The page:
How can we retake the archive and revive or instill in it a critical function without either nostalgically invoking its humanist incarnation or endorsing its neo-liberal nemesis, the idea of a fully transparent, fully capitalized mega-archive? In other words, how can the archive be critical to today’s information society, even as its foundational logic, with its rigorous distinction between inside and outside (of the archive), is no longer intact? To answer these questions is also a political necessity. In the face of limitless data-mining and information transfer both in the commercial realm and as a function of globalized security operations, it seems imperative to think through a politics of the archive that no longer associates the latter purely with a form of storage, but with the contemporary, and with the future.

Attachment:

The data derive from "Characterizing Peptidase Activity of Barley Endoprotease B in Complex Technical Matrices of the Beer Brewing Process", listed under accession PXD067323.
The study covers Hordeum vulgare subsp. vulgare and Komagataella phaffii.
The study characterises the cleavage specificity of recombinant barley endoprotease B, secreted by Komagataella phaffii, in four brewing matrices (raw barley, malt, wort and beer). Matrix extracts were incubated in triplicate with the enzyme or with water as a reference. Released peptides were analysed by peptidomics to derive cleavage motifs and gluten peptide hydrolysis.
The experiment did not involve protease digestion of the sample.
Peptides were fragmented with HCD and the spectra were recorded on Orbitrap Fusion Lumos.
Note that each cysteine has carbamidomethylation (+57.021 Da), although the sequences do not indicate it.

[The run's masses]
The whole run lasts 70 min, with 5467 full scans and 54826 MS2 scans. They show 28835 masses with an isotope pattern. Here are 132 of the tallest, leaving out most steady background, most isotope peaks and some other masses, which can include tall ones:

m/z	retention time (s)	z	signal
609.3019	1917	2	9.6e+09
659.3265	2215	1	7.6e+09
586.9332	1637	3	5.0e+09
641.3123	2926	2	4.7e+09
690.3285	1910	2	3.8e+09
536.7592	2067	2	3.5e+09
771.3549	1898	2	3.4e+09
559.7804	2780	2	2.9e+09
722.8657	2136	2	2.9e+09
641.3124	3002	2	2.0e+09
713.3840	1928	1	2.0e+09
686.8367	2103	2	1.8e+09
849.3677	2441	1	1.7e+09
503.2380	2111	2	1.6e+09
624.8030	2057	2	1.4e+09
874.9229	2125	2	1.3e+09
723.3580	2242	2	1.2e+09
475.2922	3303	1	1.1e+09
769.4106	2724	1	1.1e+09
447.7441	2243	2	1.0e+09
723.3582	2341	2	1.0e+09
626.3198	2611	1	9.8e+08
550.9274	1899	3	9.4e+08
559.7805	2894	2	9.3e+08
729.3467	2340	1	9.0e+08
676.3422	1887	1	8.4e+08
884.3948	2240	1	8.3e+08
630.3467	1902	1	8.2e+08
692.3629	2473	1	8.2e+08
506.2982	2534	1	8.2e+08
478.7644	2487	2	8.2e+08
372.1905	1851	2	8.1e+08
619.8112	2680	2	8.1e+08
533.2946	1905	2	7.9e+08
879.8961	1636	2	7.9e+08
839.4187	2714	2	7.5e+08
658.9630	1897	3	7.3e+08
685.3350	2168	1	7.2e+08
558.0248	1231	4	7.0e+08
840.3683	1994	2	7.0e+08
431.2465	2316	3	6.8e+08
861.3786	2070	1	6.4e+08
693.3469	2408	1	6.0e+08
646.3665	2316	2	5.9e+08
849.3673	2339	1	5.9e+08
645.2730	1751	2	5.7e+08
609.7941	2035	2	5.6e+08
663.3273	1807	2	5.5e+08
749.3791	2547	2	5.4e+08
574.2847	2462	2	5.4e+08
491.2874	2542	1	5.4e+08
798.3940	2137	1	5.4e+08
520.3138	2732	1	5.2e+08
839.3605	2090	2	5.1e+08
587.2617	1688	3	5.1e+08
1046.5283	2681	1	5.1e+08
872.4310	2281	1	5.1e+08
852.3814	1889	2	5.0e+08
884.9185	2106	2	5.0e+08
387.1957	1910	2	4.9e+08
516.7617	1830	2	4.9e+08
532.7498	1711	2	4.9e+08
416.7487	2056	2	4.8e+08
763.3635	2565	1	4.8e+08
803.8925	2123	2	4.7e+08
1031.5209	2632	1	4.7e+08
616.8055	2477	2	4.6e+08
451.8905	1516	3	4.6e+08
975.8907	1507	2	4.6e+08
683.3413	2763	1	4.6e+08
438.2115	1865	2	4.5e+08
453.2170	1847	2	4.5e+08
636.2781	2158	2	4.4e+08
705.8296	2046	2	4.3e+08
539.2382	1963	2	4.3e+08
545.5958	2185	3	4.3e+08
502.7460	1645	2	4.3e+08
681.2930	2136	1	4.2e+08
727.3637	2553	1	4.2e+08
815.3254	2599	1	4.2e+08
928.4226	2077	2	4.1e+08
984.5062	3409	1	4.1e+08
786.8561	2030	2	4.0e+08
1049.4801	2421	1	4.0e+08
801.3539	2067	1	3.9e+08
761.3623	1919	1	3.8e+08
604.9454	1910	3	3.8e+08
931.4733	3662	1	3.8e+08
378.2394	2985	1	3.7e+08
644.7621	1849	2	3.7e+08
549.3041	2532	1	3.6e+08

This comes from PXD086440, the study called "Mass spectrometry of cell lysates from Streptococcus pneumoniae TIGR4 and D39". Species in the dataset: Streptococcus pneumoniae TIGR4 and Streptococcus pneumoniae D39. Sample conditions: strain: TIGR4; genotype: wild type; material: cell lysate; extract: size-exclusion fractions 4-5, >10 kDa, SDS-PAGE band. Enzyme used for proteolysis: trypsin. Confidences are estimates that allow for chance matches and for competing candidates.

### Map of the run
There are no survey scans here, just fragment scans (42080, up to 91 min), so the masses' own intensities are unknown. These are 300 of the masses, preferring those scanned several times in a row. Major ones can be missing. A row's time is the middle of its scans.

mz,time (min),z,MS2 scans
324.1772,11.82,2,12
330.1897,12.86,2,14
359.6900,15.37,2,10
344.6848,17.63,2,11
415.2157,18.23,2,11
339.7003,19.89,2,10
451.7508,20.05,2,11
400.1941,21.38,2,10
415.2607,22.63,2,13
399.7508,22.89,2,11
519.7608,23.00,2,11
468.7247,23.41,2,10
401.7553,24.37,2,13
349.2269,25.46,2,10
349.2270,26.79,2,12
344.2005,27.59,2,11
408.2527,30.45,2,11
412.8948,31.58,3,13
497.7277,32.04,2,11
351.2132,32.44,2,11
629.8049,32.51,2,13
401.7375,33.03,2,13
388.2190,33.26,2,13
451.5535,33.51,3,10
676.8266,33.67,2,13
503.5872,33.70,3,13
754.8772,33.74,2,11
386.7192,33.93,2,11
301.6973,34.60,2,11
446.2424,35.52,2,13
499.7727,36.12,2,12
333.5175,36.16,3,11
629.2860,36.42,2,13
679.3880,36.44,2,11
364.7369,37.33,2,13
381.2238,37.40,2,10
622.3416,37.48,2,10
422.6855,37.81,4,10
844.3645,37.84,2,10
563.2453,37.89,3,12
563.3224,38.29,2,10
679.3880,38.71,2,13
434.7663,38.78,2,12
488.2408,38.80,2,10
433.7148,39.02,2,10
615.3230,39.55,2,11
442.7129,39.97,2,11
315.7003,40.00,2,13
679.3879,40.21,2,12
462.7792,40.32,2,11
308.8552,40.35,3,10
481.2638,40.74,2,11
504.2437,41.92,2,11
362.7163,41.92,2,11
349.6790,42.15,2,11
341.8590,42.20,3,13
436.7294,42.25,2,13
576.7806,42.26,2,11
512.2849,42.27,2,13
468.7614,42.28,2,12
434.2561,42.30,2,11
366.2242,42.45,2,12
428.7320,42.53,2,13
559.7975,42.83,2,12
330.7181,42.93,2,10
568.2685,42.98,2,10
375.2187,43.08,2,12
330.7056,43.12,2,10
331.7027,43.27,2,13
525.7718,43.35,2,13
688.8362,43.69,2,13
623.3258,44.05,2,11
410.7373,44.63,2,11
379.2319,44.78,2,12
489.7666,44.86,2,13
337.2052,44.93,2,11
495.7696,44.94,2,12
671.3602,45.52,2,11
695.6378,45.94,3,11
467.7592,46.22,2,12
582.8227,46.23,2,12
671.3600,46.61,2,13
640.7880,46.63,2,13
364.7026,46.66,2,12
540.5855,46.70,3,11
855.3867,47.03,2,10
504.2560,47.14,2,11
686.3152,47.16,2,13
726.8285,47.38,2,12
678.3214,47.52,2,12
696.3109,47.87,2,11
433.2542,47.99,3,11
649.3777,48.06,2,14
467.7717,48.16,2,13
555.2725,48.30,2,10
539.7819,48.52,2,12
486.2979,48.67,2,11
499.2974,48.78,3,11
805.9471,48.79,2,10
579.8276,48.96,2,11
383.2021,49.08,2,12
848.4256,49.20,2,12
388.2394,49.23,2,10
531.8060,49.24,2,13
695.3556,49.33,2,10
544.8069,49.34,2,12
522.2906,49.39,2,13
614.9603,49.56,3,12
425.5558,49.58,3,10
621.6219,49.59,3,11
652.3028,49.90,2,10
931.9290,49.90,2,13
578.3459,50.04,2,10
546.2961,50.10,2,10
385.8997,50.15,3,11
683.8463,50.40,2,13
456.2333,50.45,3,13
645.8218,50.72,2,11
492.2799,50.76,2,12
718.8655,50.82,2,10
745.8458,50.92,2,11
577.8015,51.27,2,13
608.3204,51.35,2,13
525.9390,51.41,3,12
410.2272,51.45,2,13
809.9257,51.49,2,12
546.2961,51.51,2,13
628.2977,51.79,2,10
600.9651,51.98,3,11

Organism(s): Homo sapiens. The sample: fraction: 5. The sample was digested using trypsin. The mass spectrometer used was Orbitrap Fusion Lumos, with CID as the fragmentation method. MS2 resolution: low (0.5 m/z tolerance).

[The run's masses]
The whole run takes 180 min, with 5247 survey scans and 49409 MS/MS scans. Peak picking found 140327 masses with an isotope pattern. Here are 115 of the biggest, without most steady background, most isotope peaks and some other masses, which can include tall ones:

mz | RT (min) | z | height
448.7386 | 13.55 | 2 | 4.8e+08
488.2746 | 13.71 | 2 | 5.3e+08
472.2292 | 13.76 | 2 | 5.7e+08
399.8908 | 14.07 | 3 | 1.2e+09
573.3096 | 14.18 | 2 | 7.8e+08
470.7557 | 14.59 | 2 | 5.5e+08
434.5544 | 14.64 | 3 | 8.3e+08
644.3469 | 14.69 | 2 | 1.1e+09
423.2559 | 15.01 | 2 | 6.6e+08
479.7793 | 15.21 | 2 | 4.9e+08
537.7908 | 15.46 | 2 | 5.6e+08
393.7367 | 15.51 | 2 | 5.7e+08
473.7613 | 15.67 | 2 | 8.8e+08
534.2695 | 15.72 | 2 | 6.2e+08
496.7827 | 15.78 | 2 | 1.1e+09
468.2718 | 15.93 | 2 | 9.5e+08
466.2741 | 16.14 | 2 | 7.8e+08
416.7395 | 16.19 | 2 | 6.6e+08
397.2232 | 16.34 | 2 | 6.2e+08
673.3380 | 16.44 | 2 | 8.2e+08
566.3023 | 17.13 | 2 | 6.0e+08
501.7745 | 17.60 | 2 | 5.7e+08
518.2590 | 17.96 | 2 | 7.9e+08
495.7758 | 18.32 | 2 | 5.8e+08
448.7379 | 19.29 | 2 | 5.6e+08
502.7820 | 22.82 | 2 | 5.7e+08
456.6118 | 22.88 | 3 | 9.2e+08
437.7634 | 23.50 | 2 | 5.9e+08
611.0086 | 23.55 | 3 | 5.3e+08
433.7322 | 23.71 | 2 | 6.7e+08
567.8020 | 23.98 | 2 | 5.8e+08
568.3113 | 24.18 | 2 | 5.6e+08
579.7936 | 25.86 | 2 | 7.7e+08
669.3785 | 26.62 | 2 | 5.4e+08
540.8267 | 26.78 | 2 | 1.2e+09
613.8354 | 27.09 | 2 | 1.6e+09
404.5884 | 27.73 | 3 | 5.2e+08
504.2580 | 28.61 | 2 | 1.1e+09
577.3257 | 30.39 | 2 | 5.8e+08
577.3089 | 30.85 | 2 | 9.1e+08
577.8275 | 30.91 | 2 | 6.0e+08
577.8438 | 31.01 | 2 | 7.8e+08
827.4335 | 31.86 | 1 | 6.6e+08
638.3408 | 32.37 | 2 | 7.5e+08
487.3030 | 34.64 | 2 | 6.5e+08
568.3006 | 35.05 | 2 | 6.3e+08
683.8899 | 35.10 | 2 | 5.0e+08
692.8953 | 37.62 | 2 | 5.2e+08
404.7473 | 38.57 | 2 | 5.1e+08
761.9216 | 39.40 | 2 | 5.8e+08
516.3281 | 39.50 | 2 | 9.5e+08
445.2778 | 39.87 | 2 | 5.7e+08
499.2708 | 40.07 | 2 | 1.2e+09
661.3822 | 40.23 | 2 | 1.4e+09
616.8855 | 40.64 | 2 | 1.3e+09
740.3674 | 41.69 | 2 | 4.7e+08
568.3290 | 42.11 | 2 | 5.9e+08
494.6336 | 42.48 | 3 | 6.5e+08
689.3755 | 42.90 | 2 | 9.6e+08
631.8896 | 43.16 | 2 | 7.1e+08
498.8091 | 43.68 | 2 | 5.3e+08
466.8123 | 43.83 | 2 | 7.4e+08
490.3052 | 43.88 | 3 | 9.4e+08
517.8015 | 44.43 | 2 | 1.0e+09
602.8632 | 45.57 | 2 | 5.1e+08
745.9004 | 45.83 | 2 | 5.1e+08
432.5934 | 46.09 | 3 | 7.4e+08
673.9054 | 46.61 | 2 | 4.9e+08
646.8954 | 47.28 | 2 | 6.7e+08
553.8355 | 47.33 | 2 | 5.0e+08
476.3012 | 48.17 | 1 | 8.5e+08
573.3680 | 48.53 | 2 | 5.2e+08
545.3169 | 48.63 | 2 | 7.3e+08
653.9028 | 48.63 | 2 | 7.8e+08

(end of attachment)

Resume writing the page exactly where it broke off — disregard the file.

Perhaps it is time then to invoke the “slow” archive—which is not synonymous with analogue media, or with slowness literally understood—as way of obviating the constraints of enforced archival productivity, yet without reverting to the humanist archive with its emphasis on the metaphysics of arkheion (the original archival site), trace, provenance, and original order. Running counter both to the humanist archive and the neo-liberal archive of fast (capital) flows alike, the slow archive establishes itself in the margins and blank spaces that permit documents to function. The slow archive’s element is speed, not space: the (varying) speeds, slowness included, with which we focus on a document and its surroundings, and the difference that makes. Consider Peruvian artist Luz Maria Bedoya’s work Linea de Nazca (2008), a single-take video of 2:40 mins length that records, from a car driving across the Pan American Highway in the Southern Peruvian desert, the area where the Nazca lines (300 B.C./900 A.D.) are located. The images of the Nazca line, which count among Peru’s greatest tourist attractions, are classically viewed from a plane, and it is from that vantage point that they become readable as meaningful symbols. In Bedoya’s work, on the other hand, the way the artist’s car travels through the desert with the camera more or less at eye level increases the viewer’s visceral experience at the expense of a successfully integrated reading that can transform lines into meaningful symbols. Bedoya, we might say, aims to create an archive that we can inhabit rather than wanting to master or consume it.